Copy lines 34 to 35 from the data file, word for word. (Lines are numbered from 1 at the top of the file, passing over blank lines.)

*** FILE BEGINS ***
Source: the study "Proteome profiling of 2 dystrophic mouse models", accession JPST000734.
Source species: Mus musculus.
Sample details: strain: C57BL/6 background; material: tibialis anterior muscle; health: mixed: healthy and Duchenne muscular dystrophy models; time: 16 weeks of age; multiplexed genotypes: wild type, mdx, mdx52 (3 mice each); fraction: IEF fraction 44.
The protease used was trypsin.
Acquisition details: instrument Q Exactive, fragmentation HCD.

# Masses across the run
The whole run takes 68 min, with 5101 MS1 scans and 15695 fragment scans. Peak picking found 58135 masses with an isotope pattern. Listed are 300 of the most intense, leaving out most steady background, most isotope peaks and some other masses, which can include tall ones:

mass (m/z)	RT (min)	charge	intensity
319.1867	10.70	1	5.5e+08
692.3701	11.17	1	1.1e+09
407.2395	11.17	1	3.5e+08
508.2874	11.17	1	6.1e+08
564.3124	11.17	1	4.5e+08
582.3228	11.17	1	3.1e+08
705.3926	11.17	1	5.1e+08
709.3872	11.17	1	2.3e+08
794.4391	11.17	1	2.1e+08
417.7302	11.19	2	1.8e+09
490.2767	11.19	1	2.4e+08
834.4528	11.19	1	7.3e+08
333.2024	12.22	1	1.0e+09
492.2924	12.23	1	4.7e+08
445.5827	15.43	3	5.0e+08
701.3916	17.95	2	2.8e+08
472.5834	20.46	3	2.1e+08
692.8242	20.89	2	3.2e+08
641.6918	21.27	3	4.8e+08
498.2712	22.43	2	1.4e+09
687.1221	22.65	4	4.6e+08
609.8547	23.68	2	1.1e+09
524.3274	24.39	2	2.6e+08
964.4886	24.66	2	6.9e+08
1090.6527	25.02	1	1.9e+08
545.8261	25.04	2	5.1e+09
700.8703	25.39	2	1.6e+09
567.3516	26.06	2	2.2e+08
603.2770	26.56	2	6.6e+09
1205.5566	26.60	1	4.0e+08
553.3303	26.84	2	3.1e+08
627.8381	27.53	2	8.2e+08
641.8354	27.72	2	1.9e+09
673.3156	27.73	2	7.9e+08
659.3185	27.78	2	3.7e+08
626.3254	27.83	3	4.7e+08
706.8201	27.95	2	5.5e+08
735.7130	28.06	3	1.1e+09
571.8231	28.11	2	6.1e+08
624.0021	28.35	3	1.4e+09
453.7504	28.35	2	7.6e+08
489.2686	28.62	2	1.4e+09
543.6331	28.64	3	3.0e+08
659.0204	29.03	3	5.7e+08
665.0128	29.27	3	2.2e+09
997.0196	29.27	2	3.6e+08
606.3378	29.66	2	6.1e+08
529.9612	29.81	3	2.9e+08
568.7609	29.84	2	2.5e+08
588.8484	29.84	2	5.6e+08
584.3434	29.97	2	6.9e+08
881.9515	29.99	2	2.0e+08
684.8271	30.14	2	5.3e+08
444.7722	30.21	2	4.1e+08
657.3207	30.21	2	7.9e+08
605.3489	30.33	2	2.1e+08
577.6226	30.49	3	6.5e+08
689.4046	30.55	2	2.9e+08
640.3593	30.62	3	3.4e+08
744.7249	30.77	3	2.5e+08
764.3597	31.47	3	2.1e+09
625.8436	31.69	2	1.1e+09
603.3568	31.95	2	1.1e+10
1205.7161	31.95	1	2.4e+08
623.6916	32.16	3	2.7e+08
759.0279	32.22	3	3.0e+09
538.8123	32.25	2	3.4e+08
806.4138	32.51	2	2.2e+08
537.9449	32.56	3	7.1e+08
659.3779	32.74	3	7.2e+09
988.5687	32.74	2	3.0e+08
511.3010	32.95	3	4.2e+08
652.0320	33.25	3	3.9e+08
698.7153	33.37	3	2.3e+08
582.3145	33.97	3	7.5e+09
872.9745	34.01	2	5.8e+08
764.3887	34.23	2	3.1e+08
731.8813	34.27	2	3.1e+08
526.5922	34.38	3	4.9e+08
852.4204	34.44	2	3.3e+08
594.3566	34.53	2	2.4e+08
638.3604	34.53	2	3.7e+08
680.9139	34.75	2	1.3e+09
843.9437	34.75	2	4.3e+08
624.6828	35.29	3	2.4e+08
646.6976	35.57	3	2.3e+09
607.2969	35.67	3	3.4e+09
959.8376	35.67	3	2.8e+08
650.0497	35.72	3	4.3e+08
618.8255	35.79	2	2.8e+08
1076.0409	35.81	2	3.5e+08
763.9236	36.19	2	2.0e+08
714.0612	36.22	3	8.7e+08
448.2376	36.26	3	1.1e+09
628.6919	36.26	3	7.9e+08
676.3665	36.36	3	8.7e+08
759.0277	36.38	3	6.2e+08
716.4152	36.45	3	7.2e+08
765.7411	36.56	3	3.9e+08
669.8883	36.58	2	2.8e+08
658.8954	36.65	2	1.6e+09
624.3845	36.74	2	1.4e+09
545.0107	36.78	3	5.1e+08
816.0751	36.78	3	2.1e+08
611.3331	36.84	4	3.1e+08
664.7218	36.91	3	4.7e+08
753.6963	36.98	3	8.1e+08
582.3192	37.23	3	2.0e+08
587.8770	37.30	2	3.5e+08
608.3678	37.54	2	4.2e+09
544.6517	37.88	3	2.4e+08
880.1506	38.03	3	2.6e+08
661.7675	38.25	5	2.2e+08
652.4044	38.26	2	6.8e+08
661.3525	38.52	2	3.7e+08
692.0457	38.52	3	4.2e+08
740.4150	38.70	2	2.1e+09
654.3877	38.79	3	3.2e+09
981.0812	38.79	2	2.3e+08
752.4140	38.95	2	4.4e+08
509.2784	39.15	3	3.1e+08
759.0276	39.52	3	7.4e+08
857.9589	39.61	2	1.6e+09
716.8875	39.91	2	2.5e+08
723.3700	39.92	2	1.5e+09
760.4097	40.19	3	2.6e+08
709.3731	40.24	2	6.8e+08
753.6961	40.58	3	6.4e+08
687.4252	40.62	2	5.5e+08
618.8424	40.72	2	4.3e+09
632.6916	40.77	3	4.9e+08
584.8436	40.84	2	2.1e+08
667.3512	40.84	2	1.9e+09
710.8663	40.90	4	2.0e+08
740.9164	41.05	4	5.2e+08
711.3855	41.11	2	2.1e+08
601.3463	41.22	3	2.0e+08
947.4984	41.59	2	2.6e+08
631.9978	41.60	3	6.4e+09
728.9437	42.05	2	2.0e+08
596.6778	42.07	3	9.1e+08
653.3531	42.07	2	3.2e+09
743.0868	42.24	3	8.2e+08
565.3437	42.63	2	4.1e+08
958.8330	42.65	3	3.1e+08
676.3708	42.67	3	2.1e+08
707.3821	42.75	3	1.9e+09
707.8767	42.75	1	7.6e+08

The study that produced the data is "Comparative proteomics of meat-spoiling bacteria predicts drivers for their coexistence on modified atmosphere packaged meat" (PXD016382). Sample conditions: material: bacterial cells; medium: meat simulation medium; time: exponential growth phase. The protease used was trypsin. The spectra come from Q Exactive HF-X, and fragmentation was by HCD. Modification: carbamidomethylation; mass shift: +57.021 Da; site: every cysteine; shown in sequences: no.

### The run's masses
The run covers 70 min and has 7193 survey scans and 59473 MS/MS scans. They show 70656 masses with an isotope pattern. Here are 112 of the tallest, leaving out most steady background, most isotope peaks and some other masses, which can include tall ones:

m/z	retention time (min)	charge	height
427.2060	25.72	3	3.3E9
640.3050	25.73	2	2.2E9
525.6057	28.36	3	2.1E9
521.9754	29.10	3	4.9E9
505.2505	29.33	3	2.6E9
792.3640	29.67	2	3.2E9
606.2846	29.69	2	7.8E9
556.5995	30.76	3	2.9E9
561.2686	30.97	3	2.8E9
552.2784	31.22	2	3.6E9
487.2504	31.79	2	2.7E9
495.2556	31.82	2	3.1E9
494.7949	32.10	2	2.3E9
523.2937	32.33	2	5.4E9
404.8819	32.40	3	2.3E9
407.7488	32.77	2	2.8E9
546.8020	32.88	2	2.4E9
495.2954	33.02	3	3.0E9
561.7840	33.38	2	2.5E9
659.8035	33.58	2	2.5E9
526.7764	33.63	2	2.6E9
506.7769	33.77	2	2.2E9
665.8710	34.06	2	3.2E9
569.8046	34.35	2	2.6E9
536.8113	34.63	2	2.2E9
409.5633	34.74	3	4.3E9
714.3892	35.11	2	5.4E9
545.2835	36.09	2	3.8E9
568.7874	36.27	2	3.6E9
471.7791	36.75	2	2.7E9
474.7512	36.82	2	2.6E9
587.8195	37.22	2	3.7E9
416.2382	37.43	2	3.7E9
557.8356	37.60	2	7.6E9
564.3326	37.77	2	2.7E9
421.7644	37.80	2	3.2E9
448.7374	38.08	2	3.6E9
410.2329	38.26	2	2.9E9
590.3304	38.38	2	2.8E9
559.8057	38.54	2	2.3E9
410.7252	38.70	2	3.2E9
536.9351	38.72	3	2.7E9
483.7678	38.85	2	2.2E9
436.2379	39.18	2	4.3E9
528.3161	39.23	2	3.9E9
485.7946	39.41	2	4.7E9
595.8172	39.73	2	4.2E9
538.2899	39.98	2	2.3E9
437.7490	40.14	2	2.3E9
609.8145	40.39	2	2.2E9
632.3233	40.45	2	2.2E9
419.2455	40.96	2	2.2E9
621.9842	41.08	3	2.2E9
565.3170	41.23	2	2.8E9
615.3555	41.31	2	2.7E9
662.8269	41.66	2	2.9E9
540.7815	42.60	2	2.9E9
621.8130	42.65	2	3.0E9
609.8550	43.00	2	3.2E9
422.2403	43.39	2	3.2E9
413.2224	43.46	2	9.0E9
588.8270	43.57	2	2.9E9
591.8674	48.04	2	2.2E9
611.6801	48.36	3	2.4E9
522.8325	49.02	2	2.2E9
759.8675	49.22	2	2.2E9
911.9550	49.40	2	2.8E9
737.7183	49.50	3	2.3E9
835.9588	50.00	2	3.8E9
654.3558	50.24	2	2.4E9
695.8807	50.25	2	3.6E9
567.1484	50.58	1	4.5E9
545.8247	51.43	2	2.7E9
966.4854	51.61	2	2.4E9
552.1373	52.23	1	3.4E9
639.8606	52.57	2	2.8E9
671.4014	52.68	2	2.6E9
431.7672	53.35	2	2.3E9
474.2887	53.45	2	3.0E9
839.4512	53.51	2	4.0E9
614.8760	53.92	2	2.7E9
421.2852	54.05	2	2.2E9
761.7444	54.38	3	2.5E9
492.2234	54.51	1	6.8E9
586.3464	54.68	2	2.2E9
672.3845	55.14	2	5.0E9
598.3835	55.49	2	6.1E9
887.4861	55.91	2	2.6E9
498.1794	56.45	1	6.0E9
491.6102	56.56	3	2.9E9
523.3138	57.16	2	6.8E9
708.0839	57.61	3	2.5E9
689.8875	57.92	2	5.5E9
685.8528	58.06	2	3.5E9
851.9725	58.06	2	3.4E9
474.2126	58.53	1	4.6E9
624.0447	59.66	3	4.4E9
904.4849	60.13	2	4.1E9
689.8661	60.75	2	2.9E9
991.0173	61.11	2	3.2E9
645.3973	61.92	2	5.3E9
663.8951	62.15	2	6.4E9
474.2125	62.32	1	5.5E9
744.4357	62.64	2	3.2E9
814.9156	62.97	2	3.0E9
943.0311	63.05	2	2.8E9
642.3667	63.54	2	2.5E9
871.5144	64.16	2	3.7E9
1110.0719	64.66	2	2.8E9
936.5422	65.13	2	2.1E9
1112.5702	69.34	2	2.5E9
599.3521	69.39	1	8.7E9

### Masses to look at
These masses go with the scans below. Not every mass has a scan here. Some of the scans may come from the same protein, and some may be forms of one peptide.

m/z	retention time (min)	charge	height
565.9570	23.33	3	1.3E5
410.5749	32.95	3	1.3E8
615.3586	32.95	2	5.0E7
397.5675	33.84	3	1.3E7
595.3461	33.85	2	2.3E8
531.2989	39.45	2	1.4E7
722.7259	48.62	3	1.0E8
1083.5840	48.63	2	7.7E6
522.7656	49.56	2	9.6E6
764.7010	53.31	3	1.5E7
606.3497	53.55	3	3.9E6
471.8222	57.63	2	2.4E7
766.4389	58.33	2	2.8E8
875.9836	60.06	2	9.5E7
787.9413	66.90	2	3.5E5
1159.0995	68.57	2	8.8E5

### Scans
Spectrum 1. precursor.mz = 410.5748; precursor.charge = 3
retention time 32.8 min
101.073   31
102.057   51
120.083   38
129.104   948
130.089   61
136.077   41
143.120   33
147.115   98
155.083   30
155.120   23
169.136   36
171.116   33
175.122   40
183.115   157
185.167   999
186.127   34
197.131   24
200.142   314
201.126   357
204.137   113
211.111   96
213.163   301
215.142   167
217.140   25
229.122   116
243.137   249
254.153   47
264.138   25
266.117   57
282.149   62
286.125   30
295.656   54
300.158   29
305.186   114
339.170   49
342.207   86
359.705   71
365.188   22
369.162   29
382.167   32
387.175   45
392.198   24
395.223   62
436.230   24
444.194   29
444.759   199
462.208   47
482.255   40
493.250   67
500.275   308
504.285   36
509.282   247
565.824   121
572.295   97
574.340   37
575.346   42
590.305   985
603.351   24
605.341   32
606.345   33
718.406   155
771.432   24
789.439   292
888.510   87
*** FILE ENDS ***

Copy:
545.8261	25.04	2	5.1e+09
700.8703	25.39	2	1.6e+09